Carroll A. Deering


Carroll A. Deering

The Strange Case Of The Carroll A. Deering


By James Donahue


It was on Jan. 31, 1921 that a passing ship reported an unidentified five-masted schooner hard aground on Diamond Shoals, North Carolina.


The Coast Guard responded and found that the ill-fated ship was the Carroll A. Deering, its sails still set, food in the state of preparation in the galley, but there was no trace of the ship’s 11-member crew. And thus began a story that has become one of the great mysteries of the sea.


Not only does the Deering story compare to another famous mystery ship, the Mary Celeste, found adrift without a crew off the coast of France, but there are implications of a Bermuda Triangle kind of event.


It seems that at the time the Deering’s crew mysteriously disappeared, marine investigators discovered that nine other ships also disappeared without a trace in that same area at about the same time.


The information went all the way to the White House and prompted President Herbert Hoover to order a special investigation. In spite of efforts by top government investigators, not only by the United States but by nations where many of the lost ships originated, the fate of the Deering’s crew and the nine missing ships, was never learned.


Those lost ships were identified as follows:


--The S.S. Hewitt, Captain Hans Jacob Hansen, with a crew of 42, carrying sulphur from Sabine, Texas to Portland, Maine. It was last heard from on Jan. 25. The ship’s course and speed would have put it in the same area as the Deering.


--The steamship Monte San Micelle of Italy, on route from the United States to Europe.


--The steamship Esperanza de Larrinaga of Spain, also traveling from the U.S. to Europe.


--The tanker Ottawa, Captain Williams and a crew of 33, disappeared after sailing from Norfolk for Manchester, England, on Feb. 2 with 3,600 tons of reduced Mexican fuel oil.


--Cargo ship Steinsund.


--Italian cargo ship Florino.


--Norwegian cargo ship Svartskog.


--Danish bark Albun.


--Steamship Yute


All of these vessels vanished in late January or early February. The last heard from any of them was a radio message between the Ottawa and another ship, the Dorington Court, on Feb. 6, 1921.


The incident made headlines at the time. A New York Times story on June 23 suggested that the ships were all victims of modern day pirates.


The pirate story had its origins from a story by Christopher Columbus Gray who reported on April 11 that he found a note in a bottle at Buxton Beach, North Carolina. The note read: “Deering captured by oil burning boat something like chaser. Taking off everything handcuffing crew, crew hiding all over ship no chance to make escape. Finder please notify headquarters Deering.”


Investigation revealed that the bottle was manufactured at Rio de Jenario, and the handwriting matched the handwriting of Herbert Bates, the Deering’s engineer. It thus was considered an authentic note from the crew of the Deering. This prompted an order by the president for the Navy to search for the oil burning boat that attacked the Deering.


In the end, Christopher Gray confessed that he wrote the note and that the whole affair was a hoax.


Also it was learned that there was a severe hurricane sweeping the Atlantic in February, 1921, and that all of the missing ships probably steamed right into the storm. But this does not explain what happened to the crew of the Deering.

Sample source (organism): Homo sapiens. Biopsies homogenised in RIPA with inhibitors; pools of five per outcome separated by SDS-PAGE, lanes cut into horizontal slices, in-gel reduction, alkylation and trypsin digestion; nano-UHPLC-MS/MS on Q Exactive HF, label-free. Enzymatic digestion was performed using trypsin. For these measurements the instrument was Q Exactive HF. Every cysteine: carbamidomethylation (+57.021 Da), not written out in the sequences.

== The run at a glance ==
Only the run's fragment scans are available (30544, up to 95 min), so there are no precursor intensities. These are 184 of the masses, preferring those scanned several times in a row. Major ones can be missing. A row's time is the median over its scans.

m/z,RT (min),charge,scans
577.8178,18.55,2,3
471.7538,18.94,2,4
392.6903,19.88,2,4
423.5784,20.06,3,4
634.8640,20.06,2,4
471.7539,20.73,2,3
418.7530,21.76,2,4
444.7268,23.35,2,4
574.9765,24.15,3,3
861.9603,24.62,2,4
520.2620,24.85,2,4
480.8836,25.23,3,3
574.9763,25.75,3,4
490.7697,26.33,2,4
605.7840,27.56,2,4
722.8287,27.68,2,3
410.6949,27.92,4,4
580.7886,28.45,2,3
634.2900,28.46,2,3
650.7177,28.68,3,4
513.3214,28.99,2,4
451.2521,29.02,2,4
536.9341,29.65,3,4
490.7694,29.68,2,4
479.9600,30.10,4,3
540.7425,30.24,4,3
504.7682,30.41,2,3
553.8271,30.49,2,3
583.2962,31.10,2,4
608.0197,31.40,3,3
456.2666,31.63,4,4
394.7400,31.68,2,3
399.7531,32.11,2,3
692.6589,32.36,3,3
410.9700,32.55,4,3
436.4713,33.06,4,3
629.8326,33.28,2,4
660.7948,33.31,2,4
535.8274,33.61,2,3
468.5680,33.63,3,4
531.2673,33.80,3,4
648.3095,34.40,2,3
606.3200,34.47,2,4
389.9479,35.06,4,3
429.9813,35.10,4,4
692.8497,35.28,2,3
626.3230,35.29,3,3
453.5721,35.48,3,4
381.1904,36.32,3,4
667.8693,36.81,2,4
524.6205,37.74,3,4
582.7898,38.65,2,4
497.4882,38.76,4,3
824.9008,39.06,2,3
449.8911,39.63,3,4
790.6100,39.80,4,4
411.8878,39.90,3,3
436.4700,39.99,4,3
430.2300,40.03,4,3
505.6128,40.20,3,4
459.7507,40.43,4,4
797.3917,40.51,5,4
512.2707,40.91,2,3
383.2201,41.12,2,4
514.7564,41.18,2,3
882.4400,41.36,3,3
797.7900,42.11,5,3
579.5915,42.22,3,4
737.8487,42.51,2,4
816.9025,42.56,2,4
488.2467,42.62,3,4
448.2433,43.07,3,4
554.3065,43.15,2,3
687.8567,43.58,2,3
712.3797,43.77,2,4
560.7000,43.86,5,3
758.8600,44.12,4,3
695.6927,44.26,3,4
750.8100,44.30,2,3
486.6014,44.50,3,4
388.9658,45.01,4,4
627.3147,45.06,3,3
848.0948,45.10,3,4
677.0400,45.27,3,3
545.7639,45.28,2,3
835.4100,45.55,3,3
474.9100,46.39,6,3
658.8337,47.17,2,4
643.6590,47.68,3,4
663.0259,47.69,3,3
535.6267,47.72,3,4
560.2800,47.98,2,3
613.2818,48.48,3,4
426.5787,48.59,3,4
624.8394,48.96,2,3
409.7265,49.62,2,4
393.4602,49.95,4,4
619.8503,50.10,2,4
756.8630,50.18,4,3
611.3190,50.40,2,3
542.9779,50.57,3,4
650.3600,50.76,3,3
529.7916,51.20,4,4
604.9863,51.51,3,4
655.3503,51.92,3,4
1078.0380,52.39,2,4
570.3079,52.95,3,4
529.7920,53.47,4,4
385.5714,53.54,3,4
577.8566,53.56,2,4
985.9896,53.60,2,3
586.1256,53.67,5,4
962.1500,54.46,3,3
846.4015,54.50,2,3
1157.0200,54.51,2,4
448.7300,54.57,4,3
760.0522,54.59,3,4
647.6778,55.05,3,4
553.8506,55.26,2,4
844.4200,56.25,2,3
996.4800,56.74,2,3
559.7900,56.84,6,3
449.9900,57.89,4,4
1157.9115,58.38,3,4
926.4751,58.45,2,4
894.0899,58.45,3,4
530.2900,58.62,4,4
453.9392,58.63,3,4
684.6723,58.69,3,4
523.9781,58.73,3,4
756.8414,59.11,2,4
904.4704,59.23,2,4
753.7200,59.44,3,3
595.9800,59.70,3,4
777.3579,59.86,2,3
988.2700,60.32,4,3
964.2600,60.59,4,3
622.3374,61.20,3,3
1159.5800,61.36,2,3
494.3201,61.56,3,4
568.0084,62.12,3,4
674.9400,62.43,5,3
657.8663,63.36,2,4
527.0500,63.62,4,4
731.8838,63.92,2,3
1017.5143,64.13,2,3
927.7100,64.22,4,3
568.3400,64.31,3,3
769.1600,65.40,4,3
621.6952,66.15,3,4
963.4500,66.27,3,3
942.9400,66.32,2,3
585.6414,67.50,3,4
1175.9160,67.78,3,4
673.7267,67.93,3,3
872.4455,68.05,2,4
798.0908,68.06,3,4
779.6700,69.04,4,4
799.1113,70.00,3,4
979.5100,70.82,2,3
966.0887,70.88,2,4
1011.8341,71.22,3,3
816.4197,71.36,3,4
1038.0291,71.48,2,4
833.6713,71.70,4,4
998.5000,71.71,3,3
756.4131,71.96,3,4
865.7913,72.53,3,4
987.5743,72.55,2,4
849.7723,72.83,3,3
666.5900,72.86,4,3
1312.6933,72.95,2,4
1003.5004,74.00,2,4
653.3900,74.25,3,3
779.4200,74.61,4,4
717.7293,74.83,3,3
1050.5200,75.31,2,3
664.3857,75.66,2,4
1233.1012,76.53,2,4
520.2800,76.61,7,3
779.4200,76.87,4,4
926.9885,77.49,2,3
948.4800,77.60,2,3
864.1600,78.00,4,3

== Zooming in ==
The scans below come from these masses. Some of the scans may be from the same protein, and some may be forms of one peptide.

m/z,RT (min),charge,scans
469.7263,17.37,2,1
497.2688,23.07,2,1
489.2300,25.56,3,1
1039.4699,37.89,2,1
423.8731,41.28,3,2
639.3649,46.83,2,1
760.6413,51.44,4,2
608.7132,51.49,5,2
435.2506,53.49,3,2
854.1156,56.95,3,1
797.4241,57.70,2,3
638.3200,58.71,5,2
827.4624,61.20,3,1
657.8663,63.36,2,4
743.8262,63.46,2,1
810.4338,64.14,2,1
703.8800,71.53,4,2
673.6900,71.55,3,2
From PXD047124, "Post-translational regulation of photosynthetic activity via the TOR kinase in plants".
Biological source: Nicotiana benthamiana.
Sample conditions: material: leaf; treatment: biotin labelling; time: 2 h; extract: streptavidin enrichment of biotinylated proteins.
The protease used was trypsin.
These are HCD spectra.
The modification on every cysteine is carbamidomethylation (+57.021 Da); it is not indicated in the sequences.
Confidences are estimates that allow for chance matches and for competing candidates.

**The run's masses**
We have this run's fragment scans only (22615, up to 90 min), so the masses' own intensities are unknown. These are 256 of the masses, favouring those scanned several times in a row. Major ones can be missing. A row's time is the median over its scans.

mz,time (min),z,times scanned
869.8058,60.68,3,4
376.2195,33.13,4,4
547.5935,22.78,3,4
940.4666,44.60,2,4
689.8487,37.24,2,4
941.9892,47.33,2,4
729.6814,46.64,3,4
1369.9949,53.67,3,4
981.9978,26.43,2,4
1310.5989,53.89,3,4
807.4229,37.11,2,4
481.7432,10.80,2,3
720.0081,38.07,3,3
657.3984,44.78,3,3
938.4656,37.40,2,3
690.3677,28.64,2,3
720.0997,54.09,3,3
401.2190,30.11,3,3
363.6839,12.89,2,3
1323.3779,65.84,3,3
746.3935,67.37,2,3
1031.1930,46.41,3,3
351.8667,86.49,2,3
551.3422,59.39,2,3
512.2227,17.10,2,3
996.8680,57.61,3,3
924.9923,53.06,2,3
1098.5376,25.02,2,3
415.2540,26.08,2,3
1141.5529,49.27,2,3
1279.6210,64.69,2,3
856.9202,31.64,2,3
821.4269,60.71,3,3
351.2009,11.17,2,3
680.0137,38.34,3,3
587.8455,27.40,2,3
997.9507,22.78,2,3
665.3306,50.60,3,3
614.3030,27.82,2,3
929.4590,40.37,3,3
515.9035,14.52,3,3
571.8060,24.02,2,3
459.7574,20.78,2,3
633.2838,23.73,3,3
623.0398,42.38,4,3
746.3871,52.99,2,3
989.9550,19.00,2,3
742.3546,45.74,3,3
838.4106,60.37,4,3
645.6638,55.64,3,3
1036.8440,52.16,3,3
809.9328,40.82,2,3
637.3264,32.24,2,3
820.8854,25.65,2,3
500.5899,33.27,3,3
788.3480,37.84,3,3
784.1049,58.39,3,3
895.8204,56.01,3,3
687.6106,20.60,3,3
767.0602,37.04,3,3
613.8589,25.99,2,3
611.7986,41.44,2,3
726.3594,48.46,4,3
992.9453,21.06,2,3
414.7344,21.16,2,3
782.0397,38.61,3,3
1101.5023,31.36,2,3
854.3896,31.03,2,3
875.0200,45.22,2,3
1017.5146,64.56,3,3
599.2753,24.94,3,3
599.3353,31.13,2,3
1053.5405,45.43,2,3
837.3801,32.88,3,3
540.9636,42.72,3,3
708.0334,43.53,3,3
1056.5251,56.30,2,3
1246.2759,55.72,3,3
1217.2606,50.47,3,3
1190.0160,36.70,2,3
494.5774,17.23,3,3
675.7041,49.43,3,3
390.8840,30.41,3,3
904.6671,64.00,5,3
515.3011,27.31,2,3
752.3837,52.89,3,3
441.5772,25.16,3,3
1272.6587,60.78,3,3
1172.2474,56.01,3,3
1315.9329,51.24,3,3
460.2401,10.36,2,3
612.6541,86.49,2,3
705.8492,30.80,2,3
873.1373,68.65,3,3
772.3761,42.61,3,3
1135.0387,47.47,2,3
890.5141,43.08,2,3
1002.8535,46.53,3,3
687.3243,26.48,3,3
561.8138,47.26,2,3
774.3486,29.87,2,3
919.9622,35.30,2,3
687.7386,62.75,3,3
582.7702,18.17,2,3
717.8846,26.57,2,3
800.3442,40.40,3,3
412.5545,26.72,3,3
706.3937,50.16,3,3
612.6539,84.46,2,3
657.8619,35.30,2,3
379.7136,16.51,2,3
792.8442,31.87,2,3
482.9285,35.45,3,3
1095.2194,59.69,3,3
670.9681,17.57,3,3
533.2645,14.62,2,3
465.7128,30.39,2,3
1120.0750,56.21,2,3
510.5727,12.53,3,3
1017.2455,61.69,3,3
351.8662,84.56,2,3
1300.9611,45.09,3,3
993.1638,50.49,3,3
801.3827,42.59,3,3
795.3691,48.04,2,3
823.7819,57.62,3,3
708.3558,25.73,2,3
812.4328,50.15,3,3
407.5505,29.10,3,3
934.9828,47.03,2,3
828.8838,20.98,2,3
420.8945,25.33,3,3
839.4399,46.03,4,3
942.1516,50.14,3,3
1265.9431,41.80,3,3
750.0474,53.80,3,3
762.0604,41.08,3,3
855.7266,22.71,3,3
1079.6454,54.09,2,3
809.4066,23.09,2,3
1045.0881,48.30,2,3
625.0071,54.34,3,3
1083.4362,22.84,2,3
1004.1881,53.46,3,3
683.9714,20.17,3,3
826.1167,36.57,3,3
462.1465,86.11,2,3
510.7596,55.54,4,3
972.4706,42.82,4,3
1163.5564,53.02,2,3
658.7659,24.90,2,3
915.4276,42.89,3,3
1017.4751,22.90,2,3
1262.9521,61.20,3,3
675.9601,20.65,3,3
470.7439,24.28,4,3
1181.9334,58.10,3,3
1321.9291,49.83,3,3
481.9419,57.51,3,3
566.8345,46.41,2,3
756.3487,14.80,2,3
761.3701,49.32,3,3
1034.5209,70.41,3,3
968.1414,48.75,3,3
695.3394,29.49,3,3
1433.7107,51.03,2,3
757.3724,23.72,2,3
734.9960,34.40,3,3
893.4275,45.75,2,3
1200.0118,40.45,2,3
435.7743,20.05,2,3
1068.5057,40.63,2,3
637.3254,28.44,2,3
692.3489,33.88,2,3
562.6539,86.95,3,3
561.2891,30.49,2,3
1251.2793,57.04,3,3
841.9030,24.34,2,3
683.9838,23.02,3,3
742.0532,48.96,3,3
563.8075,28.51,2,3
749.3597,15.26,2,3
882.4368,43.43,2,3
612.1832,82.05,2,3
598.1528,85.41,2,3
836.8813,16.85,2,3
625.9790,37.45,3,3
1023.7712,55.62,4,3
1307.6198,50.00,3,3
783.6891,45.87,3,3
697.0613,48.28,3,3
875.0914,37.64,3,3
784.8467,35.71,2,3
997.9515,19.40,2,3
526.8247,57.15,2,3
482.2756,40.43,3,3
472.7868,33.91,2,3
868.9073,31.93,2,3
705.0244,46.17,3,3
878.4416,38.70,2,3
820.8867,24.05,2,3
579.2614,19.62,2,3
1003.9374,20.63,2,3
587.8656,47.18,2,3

An investigation aboard the wreck before the Deering broke up in storms revealed some interesting clues. Authorities said there was evidence that the captain of the Deering, Willis B. Wormell, may have been murdered in a mutiny aboard ship and that someone else was keeping the ship’s log. While the log was missing, there was a distinct change in the handwriting found on a wall map marking the progress of the Deering beginning on January 23.


Also, it was learned that Wormell confided in another captain, an old friend he met while in Rio de Jenario, that his first mate, identified as Charles B. McLellan, was a trouble maker. McLellan had been hired on at the last minute as a replacement when the original mate was forced to leave the ship to attend his sick father.


When the Deering stopped at Barbados for supplies, McLellan went ashore, got drunk, and was locked up in the local jail. Captain Wormell managed to get him out of jail in time to sail. But authorities said there was obvious bad blood between the two men, and during a heated argument, McLellan threatened Wormell.


Thus McLellan became a possible instigator in the mutiny theory. This could not be proven, since none of the crew members, including McLellan, were ever found.


Whatever happened, the crew had time to pack personal belongings before leaving the ship. Also the ship’s papers, chronometer, log and all navigating instruments, including the ship’s clock were gone.


That food was found in mid-preparation in the galley suggested that an event occurred that caused the crew to make a hasty departure, however.


In the captain’s cabin was found evidence that as many as three men shared the room before the end. The spare bed was slept in. And there were three different sets of boots in the room.


The ship’s anchors were missing, but in their place were found make-shift anchors. Red lights had been run up the mast, signaling that she was a derelict or out of control. But why? The Deering was found on the shoal, but with all sails set. It was clear that the ship was not weathering a storm when it struck.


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